HOUSTON — A soccer program is helping young refugees fit in and become more comfortable in their new home. Three players have earned college scholarships.

Amaanah Lions soccer players rarely miss practice. They are in first place in the Universal Soccer League. However, their goals are bigger than any pitch they play on.

“Everyone who comes here has lost something and lost something significant,” said Richard Spragg, a volunteer who runs the program for Amannah Refugee Services in Houston.

The team’s captain, Abdul Rahman Husein, is from Burma. His is a refugee whose family fled to Malaysia. He grew up there. Three months shy of graduating with a web design degree, though, he landed in Houston without friends and unable to speak English well.

“I stayed home for like two months not going out at all because I didn’t know how to talk to people, you know,” Husein said. “It was all new and I was kind of afraid to talk to people.”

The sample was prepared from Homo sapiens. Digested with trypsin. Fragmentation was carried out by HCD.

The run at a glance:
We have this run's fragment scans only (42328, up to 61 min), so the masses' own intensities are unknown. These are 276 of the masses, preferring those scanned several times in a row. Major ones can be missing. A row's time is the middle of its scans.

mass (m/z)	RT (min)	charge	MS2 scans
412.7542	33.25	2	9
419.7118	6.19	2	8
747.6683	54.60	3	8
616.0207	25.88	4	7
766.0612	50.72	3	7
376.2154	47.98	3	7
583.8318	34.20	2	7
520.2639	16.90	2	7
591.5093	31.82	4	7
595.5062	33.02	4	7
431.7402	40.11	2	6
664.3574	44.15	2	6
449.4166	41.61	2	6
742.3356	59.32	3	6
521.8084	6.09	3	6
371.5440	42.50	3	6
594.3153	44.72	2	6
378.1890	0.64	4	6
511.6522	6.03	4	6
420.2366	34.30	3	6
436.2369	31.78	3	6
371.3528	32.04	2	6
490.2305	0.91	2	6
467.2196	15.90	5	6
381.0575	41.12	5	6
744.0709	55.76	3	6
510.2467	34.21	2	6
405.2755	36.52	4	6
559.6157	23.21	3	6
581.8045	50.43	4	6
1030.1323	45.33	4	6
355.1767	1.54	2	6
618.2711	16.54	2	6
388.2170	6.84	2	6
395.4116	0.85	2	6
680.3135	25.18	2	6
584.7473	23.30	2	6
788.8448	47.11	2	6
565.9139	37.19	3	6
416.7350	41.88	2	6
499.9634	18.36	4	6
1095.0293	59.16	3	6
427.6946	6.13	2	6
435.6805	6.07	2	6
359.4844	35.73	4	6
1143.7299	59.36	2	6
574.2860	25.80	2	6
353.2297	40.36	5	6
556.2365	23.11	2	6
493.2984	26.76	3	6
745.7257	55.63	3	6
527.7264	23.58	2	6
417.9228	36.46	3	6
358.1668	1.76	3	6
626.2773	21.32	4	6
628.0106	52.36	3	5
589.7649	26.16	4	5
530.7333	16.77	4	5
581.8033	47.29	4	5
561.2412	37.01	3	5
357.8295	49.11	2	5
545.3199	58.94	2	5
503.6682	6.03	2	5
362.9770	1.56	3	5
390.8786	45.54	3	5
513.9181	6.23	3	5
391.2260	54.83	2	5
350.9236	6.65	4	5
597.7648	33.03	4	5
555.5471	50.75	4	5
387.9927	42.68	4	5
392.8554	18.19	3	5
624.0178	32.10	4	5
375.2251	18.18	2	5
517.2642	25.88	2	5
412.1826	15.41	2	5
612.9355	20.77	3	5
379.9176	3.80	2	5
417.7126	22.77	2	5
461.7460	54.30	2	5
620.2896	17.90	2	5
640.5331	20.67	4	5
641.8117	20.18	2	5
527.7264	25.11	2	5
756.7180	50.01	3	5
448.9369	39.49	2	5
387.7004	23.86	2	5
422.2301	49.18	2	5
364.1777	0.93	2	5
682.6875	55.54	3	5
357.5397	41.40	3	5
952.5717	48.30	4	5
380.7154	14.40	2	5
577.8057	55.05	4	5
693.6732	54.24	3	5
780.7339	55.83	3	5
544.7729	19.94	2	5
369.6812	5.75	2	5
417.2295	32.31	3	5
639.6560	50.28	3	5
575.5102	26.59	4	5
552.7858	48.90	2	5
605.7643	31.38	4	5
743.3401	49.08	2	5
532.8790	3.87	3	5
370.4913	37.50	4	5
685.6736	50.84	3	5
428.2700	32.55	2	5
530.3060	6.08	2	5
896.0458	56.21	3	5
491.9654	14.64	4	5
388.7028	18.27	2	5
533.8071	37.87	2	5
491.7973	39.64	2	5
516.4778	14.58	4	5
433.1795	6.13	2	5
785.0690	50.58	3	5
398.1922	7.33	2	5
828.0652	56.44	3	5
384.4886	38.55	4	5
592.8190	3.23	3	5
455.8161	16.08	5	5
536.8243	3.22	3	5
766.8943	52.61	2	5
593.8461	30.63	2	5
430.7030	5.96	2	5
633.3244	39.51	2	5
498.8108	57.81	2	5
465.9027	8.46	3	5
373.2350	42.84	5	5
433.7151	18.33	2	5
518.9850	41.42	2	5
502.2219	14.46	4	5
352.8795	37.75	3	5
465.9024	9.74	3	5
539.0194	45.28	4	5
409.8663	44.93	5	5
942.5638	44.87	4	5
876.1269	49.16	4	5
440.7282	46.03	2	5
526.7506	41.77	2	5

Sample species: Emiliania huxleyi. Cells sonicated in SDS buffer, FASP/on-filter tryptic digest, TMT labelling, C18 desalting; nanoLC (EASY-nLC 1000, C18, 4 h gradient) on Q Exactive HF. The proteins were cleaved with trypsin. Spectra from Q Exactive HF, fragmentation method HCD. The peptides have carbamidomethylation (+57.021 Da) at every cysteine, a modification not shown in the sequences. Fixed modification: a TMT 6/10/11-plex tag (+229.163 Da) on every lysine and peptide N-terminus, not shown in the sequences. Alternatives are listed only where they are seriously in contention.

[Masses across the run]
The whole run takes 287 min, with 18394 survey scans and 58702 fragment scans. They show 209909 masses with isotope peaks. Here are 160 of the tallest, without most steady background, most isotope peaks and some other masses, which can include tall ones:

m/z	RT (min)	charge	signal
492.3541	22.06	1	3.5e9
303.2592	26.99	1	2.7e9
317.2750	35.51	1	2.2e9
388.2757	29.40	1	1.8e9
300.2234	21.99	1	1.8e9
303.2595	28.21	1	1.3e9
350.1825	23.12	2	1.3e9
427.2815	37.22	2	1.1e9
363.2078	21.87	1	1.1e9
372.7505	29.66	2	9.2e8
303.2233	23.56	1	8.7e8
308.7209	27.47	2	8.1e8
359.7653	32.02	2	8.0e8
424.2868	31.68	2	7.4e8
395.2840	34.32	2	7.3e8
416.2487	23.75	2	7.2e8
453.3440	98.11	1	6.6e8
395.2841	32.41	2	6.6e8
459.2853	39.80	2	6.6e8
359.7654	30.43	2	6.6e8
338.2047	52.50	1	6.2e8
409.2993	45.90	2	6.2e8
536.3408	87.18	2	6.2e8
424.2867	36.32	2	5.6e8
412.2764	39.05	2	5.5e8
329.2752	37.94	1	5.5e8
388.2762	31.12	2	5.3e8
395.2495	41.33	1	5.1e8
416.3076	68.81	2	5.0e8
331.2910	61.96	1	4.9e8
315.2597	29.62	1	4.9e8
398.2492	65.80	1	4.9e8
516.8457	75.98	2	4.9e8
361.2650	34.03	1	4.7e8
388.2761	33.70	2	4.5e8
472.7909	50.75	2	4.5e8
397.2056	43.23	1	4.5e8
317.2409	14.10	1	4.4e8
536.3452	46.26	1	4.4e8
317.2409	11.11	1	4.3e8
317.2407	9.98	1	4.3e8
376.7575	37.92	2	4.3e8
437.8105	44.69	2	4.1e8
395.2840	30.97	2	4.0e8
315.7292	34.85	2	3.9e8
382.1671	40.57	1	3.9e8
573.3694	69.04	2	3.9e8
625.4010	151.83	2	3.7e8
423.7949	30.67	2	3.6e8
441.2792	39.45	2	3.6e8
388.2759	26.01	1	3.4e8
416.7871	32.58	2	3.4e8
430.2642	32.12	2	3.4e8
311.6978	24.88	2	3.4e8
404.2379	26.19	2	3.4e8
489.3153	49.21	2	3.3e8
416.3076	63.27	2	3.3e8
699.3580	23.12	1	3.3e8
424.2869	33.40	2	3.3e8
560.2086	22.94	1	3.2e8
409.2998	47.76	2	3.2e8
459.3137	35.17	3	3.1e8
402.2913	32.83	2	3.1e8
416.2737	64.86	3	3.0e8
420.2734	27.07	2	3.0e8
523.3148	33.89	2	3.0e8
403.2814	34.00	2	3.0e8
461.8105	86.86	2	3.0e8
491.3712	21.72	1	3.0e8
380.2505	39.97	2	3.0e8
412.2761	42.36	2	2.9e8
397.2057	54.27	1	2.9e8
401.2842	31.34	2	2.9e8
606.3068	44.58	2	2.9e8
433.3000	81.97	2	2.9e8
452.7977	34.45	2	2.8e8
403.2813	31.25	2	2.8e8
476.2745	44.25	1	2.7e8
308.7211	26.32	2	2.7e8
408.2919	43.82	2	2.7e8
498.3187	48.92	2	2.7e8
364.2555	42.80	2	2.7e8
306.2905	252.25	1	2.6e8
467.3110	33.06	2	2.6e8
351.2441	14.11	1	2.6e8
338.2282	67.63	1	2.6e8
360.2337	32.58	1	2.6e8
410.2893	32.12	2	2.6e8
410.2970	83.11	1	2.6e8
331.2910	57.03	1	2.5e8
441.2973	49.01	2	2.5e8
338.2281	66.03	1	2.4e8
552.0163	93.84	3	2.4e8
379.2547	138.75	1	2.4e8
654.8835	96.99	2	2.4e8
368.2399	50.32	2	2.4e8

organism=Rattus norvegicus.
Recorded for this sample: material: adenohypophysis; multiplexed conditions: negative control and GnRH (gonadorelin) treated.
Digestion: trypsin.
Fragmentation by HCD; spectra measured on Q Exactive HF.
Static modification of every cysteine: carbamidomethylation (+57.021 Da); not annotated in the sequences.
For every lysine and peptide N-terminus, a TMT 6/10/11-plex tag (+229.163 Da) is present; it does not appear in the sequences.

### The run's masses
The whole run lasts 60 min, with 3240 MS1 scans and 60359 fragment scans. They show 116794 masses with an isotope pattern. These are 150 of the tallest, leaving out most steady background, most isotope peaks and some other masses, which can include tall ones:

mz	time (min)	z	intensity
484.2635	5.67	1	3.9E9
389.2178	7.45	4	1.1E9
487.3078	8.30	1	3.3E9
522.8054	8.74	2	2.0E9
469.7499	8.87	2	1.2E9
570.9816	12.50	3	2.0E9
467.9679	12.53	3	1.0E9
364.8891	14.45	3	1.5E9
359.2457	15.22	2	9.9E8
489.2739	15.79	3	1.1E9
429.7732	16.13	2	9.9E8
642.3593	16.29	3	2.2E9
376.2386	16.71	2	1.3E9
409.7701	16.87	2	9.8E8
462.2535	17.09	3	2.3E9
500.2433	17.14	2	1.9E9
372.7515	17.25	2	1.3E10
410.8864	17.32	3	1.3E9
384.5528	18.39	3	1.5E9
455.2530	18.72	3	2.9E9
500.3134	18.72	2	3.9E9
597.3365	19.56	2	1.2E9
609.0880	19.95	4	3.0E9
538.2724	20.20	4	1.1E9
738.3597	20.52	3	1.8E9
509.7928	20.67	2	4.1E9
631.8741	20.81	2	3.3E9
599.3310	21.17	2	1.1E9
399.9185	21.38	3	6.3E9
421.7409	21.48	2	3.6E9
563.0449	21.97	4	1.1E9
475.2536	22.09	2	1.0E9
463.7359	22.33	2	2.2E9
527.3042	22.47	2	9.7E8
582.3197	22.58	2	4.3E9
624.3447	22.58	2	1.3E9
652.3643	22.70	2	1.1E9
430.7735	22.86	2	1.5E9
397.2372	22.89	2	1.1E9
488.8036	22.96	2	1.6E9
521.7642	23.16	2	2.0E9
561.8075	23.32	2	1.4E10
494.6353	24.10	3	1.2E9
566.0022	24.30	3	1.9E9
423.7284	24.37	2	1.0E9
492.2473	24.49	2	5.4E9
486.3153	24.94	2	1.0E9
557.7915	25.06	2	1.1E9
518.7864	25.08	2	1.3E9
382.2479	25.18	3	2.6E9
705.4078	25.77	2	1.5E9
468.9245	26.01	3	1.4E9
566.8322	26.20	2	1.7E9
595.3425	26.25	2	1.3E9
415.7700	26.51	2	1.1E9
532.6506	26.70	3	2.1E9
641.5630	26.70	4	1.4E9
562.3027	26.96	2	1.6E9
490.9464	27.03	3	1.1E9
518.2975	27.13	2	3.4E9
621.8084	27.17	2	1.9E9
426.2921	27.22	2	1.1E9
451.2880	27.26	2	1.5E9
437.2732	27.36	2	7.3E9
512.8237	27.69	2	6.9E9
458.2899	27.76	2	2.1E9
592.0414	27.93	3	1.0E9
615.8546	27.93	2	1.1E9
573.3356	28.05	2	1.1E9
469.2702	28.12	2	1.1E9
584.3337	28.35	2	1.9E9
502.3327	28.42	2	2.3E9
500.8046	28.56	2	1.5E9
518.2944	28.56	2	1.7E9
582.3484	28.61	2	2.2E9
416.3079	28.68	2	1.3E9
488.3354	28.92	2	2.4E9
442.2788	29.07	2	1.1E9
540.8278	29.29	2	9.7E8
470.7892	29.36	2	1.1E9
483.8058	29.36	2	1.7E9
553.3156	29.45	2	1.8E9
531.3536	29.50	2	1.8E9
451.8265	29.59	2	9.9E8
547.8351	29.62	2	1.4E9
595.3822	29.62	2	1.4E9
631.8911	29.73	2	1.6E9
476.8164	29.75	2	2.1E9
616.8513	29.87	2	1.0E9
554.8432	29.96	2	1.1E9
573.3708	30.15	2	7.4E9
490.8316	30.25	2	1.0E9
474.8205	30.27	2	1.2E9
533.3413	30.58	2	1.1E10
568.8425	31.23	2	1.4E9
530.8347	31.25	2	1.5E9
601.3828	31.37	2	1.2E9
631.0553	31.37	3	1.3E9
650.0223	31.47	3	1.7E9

His teammates share similar stories.

“My problem was my language,” Tek Magr, another Lions player said.

Their families all fled countries in conflict. Each applied and waited an average seven years for interview, physicals and approval to move to the United States.

The United Nations estimates some 10 million people around the world have no access to education, healthcare, jobs and freedom.

That is why members of the Lions team came to Houston. Soccer, through the Amaanah Refugee Services program, helps them bond and blend in.

“Basically I knew all my friends through soccer and then we just became like family,” Husein said.

The team’s leading scorer, Khalid Abdulkhalik, left last week for the University of New Mexico. He earned a scholarship. Abdulkhalik is the third Lions’ player to earn one.

League organizers said the scholarships are a cool bonus. However, that is not why they are looking for more players. Organizers’ goal is simple: help people running from tragedy fit in and become productive U.S. citizens.

“(The refugee crisis is) soul-destroying and I think we’ve all got a responsibility to do something, whatever it is we can to help people who are displaced wherever they are in the world wherever they come from,” Spragg said.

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